The abject failure of the Obama administration's Middle East policy.
Nov 16, 2009, Vol. 15, No. 09 • By ELLIOTT ABRAMS
Can anything else possibly go wrong for the Obama administration's Middle East policy? In the past ten days, Secretary of State Hillary Clinton has twice reversed herself publicly on her attitude toward the Israeli settlements. Palestinians have refused her direct request to rejoin peace talks with Israel, and Palestinian Authority president Abbas has said he will not run for reelection. U.S.-Israel relations are in a state of frozen mistrust. The New York Times and Washington Post, among others, are calling Obama's policy a complete failure--in news stories as well as editorials. The only thing missing is a plague of locusts.
The policy is indeed a complete failure. In ten months the administration has managed to offend and demoralize Israelis and Palestinians, lose the support of Arab governments, and reduce previously excellent relations with the government of Israel to levels unmatched since the James Baker days. Meanwhile, George Mitchell's trips to the region are increasingly reminiscent of the Colin Powell visits in 2002 and 2003--producing little but embarrassment. The Israeli "100 percent settlement freeze" and the Arab outreach to Israel, early goals of the Obama team, are now forgotten, as is an early resumption of serious Israeli-Palestinian peace talks.
These disasters are mostly the product of an ignorant and belligerent attitude toward Israel and especially its prime minister. The ignorance was most evident in the administration's view that a total construction freeze could be imposed not only in every settlement but in Jerusalem itself. But the U.S. policy was worse: We demanded a freeze that would apply to construction by Jews, but not by Arabs; could any Israeli leader be expected to support such a position? One does not need to be a member of the Knesset to understand that such a freeze was impossible for Benjamin Netanyahu and his coalition as it would have been for any Israeli prime minister--but apparently this fact was beyond the understanding of Mitchell, Rahm Emanuel, and all the other "experts" on the Obama team.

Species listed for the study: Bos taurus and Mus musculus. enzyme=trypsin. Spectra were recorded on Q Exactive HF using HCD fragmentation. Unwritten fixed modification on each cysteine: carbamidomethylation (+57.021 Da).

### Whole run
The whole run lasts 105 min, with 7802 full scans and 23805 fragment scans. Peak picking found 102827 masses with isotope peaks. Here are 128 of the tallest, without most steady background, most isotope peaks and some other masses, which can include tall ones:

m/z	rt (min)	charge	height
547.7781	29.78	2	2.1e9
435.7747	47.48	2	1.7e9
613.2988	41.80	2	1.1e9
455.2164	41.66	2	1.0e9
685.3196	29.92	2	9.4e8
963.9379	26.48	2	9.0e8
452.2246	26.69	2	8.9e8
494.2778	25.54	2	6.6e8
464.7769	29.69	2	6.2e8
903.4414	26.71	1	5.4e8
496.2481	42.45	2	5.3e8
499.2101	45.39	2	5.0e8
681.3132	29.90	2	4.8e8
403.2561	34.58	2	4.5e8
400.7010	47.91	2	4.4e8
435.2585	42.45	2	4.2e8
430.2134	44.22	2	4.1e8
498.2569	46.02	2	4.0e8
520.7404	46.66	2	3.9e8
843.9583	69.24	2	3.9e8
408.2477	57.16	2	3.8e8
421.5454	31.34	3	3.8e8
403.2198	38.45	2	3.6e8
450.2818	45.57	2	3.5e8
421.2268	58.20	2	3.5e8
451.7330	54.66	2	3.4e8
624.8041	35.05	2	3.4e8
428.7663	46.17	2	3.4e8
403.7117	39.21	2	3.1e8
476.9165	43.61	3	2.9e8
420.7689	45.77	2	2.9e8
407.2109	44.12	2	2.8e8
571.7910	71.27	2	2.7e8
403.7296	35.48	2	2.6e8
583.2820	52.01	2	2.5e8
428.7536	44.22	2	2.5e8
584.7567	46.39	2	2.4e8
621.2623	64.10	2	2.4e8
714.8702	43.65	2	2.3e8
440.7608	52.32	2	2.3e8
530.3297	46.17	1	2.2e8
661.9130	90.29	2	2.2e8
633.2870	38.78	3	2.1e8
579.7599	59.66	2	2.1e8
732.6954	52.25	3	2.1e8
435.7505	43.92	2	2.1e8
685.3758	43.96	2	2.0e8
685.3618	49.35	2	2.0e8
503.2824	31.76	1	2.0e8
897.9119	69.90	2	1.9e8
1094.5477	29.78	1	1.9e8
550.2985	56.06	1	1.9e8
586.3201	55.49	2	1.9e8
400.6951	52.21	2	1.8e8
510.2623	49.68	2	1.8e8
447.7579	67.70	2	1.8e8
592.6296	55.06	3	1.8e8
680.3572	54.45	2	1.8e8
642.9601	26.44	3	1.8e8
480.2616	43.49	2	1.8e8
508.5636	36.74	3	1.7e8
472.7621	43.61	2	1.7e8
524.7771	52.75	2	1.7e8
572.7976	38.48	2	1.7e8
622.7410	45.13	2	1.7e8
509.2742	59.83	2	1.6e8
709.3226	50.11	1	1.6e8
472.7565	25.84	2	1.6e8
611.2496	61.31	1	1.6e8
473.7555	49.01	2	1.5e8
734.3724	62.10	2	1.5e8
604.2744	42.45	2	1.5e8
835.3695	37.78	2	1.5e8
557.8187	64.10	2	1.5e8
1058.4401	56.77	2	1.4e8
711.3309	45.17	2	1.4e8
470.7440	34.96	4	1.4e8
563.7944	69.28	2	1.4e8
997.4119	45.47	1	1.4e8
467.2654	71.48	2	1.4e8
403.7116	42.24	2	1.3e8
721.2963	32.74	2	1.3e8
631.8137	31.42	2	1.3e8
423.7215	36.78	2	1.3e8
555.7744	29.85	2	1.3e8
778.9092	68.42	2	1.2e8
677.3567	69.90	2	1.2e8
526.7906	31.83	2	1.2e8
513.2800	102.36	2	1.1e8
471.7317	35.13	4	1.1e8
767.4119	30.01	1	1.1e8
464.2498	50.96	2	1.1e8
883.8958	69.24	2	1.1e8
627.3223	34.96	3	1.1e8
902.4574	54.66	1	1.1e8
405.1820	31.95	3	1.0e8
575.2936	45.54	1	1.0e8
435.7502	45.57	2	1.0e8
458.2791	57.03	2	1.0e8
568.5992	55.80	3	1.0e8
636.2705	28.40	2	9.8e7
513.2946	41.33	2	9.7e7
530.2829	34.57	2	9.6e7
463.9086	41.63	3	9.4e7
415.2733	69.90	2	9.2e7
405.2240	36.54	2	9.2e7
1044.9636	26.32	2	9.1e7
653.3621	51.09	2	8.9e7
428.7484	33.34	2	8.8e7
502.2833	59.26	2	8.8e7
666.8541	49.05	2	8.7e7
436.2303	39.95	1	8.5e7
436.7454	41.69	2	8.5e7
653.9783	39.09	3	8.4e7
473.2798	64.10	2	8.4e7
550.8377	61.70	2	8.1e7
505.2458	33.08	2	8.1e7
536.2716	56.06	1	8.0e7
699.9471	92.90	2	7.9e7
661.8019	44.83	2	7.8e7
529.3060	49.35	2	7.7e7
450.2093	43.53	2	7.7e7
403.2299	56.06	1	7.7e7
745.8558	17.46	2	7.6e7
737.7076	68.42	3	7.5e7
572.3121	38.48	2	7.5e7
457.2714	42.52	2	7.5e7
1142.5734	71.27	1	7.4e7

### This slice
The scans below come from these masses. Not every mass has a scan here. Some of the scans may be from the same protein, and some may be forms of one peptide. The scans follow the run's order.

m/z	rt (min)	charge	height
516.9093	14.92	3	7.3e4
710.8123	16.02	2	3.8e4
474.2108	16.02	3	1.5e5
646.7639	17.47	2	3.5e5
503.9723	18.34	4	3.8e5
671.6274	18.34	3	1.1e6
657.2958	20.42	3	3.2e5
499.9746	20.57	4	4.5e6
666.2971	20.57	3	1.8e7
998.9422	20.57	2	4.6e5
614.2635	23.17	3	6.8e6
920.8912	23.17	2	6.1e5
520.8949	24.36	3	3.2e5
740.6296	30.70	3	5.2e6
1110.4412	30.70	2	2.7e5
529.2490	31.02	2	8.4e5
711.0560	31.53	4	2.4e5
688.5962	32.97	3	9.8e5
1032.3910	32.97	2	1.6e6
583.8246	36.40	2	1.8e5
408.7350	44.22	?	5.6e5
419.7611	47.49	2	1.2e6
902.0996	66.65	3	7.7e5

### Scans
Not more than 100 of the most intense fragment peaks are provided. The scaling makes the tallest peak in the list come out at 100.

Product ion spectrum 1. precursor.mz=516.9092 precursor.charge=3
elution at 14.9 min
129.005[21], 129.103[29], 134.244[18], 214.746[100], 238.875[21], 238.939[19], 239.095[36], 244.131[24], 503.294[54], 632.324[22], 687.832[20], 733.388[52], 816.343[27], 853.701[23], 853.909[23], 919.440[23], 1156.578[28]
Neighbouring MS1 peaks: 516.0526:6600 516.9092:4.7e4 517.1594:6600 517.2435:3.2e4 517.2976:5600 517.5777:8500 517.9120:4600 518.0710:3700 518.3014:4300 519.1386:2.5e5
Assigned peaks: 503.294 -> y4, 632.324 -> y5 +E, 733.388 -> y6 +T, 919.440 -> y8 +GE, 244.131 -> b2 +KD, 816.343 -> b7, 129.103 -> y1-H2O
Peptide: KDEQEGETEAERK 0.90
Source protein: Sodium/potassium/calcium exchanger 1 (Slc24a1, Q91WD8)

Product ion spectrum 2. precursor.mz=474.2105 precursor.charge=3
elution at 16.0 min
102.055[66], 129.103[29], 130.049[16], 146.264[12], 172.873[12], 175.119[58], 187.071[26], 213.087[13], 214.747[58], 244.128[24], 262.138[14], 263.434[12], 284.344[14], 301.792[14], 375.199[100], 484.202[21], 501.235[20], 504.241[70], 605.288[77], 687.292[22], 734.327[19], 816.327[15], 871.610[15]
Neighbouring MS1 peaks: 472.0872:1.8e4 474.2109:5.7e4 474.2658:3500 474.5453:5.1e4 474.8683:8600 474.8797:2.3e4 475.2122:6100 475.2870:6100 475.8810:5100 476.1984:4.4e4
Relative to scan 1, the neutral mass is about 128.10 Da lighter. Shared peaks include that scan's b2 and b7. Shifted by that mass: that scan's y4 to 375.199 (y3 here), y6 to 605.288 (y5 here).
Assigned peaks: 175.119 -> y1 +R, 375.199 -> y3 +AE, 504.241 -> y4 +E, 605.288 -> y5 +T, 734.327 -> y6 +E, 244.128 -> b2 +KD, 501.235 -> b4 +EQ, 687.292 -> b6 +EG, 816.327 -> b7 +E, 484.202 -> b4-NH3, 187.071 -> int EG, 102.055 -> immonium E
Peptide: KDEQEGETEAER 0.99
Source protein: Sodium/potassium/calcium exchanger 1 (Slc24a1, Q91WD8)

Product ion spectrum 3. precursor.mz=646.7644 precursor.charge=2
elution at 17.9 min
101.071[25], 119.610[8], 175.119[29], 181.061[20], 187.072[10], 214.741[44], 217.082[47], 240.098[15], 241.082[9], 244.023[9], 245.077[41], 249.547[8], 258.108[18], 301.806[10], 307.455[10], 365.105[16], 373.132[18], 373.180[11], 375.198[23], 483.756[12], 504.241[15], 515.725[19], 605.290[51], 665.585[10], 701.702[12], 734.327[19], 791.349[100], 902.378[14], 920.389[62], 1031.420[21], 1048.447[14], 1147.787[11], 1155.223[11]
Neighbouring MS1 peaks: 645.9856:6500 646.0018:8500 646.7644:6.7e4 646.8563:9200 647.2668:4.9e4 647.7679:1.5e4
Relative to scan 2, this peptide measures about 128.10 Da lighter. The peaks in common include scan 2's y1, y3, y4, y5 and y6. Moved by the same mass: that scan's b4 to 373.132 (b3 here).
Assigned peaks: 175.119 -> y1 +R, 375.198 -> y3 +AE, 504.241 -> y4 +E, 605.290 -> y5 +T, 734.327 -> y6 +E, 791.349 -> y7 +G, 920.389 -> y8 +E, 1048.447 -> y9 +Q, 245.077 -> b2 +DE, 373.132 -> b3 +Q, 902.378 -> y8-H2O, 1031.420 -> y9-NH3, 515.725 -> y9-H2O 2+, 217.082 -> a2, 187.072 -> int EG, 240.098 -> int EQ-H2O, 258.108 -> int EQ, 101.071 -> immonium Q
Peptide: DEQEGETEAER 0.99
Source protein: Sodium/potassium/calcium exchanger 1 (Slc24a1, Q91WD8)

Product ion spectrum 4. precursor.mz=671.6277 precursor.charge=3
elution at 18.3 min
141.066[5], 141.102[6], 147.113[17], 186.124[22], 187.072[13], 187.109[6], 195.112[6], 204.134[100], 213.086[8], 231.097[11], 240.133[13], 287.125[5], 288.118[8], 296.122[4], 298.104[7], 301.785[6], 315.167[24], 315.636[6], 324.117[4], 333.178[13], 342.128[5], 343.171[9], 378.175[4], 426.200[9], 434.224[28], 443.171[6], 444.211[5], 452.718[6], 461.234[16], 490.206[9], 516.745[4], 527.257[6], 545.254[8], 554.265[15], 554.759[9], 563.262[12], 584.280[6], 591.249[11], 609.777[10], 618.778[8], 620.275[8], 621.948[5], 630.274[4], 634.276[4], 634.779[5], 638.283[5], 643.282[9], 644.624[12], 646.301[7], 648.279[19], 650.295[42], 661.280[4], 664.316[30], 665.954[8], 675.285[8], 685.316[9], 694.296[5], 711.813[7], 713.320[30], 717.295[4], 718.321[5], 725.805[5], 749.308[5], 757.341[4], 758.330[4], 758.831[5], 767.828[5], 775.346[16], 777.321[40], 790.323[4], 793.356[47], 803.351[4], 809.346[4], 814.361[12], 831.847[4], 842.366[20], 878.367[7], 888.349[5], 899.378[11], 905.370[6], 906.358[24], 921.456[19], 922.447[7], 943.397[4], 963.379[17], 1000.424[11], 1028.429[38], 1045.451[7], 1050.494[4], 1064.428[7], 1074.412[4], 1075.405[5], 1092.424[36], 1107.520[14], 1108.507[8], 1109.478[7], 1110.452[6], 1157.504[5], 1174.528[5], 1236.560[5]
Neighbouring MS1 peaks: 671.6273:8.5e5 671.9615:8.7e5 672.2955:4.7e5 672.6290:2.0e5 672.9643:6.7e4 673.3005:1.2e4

The belligerence toward Netanyahu has been evident all along, but is best shown by the refusal to tell Israel's prime minister whether or not the president will see him this coming week when Netanyahu (like the president) addresses the United Jewish Communities annual general assembly in Washington. The Israelis gave the White House weeks of notice that Netanyahu had agreed to speak, would be in town, and hoped to see Obama. The White House reaction has been to keep him twisting in the wind, with news stories several days before his arrival saying the president had not decided yet whether to see Netanyahu.
Think of it: Our closest ally in the region, critical issues at stake (from Iran's nuclear program and the recent Israeli seizure of an Iranian arms shipment meant for Hezbollah to Abbas's announcement), yet the Israelis get no answer. Obama and his "experts" may think they are reminding Netanyahu who is boss, but they are in fact reminding all of us why Israelis no longer trust Obama--and making closer cooperation between the two governments that much harder.
The problems Netanyahu has with Obama pale in comparison with those of the Palestinians, and Abbas's announcement reflects their frustrations. The best example: Obama and Clinton lured Abbas out on the settlements-freeze limb and then sawed it off. When they said a total freeze including Jerusalem was necessary, he of course happily agreed. But when they abandoned that doomed policy and instead began talking of "restraint," he could not climb down.
Abbas has threatened to leave many times before, and it's worth -noting that he did not resign. He said he would not seek reelection next year, in elections scheduled for January 24 but highly unlikely to take place then--if ever. So he will be around for months more, in fact indefinitely if elections keep getting postponed. His statement must be regarded, then, not as a Shermanesque personal denial but as a protest against an American policy that has weakened him and left him high and dry.
Israelis and Palestinians when I visited in October had two main questions: Who is making this Middle East policy, and do they not realize by now that it is a disaster? At least in this, one can say the administration has produced Israeli-Palestinian unity. They are also united in watching warily as the president seems unable to make a decision about Afghanistan. For the Palestinians, this suggests he'll never really take on the Israelis for them, as they thought he might back in January. For the Israelis, it means he'll never take on Iran, and that they may in the end face the Iranian nuclear threat on their own.